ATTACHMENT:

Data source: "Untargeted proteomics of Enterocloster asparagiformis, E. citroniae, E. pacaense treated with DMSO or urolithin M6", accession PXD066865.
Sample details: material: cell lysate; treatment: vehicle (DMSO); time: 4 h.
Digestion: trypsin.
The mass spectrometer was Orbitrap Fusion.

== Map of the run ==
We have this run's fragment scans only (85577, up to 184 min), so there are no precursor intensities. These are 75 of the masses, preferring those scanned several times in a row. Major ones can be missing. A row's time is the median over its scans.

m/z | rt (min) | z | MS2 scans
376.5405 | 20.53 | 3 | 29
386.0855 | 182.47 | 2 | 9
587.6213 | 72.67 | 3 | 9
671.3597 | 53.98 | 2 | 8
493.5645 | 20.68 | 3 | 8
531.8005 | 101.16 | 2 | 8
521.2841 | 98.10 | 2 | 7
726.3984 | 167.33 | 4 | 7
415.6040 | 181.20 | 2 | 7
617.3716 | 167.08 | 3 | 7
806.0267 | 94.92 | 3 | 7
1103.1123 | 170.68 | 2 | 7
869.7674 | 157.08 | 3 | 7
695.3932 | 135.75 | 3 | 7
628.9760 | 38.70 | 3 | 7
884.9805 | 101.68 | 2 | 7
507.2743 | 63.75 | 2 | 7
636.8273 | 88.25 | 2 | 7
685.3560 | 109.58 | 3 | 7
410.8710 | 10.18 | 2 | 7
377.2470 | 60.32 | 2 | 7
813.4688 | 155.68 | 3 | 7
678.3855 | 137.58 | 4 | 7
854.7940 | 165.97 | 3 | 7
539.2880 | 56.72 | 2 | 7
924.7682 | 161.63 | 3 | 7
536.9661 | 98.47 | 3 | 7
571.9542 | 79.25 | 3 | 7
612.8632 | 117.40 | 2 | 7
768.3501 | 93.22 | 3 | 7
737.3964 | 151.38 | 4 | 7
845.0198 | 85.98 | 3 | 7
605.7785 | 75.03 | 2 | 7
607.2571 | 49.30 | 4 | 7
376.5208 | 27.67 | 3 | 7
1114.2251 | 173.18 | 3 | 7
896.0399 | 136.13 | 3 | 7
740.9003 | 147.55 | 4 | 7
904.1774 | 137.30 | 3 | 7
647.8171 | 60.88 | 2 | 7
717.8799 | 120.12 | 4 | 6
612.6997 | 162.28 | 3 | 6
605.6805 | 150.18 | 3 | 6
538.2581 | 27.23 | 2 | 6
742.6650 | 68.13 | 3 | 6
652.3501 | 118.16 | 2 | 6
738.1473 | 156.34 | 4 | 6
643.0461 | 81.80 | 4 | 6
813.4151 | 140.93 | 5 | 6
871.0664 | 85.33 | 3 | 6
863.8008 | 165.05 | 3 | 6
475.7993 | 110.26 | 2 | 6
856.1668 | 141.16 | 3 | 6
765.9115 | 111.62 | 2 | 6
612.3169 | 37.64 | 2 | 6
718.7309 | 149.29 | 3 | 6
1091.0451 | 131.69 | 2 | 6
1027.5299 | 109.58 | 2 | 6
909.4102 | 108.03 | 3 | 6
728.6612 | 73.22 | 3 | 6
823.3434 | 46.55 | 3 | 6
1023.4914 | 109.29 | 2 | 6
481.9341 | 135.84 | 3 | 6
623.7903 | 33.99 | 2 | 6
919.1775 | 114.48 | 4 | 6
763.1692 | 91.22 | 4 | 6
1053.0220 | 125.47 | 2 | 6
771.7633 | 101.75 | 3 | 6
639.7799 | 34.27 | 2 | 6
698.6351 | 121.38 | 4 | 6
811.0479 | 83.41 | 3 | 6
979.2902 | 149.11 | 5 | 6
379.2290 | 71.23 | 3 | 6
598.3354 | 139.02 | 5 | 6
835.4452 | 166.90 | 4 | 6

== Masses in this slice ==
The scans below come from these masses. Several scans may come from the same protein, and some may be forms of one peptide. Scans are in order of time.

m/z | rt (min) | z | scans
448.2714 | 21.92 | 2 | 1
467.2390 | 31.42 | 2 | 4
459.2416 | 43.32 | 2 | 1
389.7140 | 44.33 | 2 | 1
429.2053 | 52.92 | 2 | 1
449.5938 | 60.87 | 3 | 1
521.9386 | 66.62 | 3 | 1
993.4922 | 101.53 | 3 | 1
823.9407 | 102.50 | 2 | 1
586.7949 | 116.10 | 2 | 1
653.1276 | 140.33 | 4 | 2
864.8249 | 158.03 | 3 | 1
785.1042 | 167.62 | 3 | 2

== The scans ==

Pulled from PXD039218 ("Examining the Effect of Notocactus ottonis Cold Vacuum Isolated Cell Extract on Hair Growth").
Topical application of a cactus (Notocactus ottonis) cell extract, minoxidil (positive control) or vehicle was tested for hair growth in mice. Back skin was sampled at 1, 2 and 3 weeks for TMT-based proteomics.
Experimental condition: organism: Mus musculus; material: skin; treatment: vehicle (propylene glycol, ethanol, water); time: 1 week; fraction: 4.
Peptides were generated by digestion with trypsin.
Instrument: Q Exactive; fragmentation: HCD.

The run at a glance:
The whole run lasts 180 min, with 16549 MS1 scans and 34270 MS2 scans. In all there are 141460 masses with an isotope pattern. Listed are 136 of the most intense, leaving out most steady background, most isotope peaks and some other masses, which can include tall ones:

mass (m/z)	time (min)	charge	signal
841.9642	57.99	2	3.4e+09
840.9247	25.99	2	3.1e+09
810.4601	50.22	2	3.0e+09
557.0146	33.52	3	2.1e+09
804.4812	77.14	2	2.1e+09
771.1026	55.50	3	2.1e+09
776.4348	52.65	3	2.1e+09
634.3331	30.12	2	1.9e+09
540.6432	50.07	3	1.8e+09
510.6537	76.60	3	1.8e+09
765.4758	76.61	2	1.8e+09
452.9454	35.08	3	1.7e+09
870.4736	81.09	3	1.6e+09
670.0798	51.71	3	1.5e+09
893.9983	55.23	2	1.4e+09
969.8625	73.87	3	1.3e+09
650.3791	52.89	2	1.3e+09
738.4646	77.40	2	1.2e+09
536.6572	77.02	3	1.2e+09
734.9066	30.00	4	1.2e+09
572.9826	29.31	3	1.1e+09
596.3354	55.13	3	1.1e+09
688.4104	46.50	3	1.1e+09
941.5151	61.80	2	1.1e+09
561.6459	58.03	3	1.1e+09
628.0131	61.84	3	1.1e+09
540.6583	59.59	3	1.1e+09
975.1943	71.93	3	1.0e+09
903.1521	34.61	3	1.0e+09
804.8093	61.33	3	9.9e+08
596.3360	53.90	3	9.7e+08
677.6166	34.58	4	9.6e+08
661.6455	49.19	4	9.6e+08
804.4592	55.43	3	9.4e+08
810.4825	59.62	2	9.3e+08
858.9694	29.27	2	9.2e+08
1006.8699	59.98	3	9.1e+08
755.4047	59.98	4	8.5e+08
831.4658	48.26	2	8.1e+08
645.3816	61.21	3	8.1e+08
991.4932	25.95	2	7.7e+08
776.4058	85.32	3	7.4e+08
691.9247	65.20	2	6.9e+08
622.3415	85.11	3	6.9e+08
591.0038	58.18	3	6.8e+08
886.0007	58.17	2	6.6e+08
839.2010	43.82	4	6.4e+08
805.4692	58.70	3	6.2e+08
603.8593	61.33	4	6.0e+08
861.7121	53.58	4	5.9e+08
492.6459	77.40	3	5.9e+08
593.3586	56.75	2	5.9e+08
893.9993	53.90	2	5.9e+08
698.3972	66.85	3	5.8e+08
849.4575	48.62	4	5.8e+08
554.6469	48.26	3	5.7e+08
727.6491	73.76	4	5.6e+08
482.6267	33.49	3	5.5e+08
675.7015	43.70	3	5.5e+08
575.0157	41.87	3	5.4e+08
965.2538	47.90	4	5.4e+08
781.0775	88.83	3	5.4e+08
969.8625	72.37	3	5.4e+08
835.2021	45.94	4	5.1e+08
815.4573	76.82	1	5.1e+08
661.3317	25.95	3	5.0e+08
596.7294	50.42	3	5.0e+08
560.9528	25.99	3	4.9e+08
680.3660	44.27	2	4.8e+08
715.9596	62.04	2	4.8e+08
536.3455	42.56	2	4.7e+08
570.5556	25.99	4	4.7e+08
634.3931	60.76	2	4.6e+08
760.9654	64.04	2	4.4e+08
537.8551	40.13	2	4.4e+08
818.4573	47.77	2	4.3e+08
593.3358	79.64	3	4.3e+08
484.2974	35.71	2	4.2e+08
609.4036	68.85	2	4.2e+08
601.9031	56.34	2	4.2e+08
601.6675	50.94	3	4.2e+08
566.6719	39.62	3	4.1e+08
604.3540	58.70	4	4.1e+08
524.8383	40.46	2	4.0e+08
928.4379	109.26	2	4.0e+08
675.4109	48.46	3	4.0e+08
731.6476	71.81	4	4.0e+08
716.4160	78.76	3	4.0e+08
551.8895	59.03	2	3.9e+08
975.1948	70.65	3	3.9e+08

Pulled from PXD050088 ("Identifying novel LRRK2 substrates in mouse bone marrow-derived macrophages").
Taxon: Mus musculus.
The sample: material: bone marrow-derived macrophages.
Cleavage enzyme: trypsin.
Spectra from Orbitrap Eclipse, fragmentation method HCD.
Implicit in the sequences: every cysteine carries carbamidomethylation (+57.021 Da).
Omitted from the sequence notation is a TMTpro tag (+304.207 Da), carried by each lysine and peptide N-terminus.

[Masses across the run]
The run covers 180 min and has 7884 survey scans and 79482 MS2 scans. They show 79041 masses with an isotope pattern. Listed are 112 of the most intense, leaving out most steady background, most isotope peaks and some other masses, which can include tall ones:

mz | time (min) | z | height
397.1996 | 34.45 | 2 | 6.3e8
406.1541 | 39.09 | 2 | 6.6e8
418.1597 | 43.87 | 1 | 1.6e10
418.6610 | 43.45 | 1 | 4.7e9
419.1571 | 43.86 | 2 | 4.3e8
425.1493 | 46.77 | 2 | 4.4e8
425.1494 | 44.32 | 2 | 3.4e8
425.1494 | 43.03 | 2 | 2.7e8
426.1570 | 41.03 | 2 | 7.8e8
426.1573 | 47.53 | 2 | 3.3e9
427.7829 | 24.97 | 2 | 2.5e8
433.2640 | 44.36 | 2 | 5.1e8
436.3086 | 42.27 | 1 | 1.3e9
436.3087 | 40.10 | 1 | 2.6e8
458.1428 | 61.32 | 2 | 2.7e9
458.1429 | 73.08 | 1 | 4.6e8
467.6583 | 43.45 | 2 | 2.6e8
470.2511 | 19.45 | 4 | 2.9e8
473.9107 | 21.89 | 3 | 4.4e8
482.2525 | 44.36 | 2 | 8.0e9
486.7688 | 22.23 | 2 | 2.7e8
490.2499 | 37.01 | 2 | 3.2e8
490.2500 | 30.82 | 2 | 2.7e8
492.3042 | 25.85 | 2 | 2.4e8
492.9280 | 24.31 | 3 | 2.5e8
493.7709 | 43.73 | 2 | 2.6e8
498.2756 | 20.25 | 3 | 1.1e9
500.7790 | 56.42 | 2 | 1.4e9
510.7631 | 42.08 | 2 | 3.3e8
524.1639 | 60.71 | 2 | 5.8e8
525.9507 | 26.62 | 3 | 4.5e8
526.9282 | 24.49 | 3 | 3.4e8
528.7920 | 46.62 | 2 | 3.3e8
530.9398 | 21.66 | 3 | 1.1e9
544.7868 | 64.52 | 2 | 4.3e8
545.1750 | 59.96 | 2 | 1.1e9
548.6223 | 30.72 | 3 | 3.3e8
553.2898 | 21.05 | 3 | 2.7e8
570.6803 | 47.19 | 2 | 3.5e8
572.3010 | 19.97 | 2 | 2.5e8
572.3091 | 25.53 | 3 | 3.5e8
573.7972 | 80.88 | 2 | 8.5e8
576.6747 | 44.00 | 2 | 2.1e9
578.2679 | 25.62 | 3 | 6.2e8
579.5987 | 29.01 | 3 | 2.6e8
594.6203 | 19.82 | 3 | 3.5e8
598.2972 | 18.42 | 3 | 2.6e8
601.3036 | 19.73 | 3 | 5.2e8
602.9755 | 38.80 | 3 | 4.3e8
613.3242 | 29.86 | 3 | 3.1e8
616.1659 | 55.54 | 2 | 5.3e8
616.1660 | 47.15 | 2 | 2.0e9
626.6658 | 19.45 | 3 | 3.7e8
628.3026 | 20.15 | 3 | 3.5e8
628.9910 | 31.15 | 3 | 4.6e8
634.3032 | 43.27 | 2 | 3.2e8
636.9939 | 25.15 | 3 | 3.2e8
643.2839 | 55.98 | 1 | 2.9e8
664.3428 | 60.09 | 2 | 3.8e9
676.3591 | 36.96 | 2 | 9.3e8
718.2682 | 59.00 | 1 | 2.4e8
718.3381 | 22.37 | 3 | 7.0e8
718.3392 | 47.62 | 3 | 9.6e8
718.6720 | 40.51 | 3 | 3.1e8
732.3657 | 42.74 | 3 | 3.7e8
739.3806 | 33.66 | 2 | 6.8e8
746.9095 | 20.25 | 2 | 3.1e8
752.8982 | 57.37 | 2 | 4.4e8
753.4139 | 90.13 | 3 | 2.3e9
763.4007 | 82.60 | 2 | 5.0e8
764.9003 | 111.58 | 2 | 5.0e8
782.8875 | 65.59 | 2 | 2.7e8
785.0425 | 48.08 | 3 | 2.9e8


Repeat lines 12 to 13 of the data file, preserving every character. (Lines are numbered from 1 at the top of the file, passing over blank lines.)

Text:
493.5645 | 20.68 | 3 | 8
531.8005 | 101.16 | 2 | 8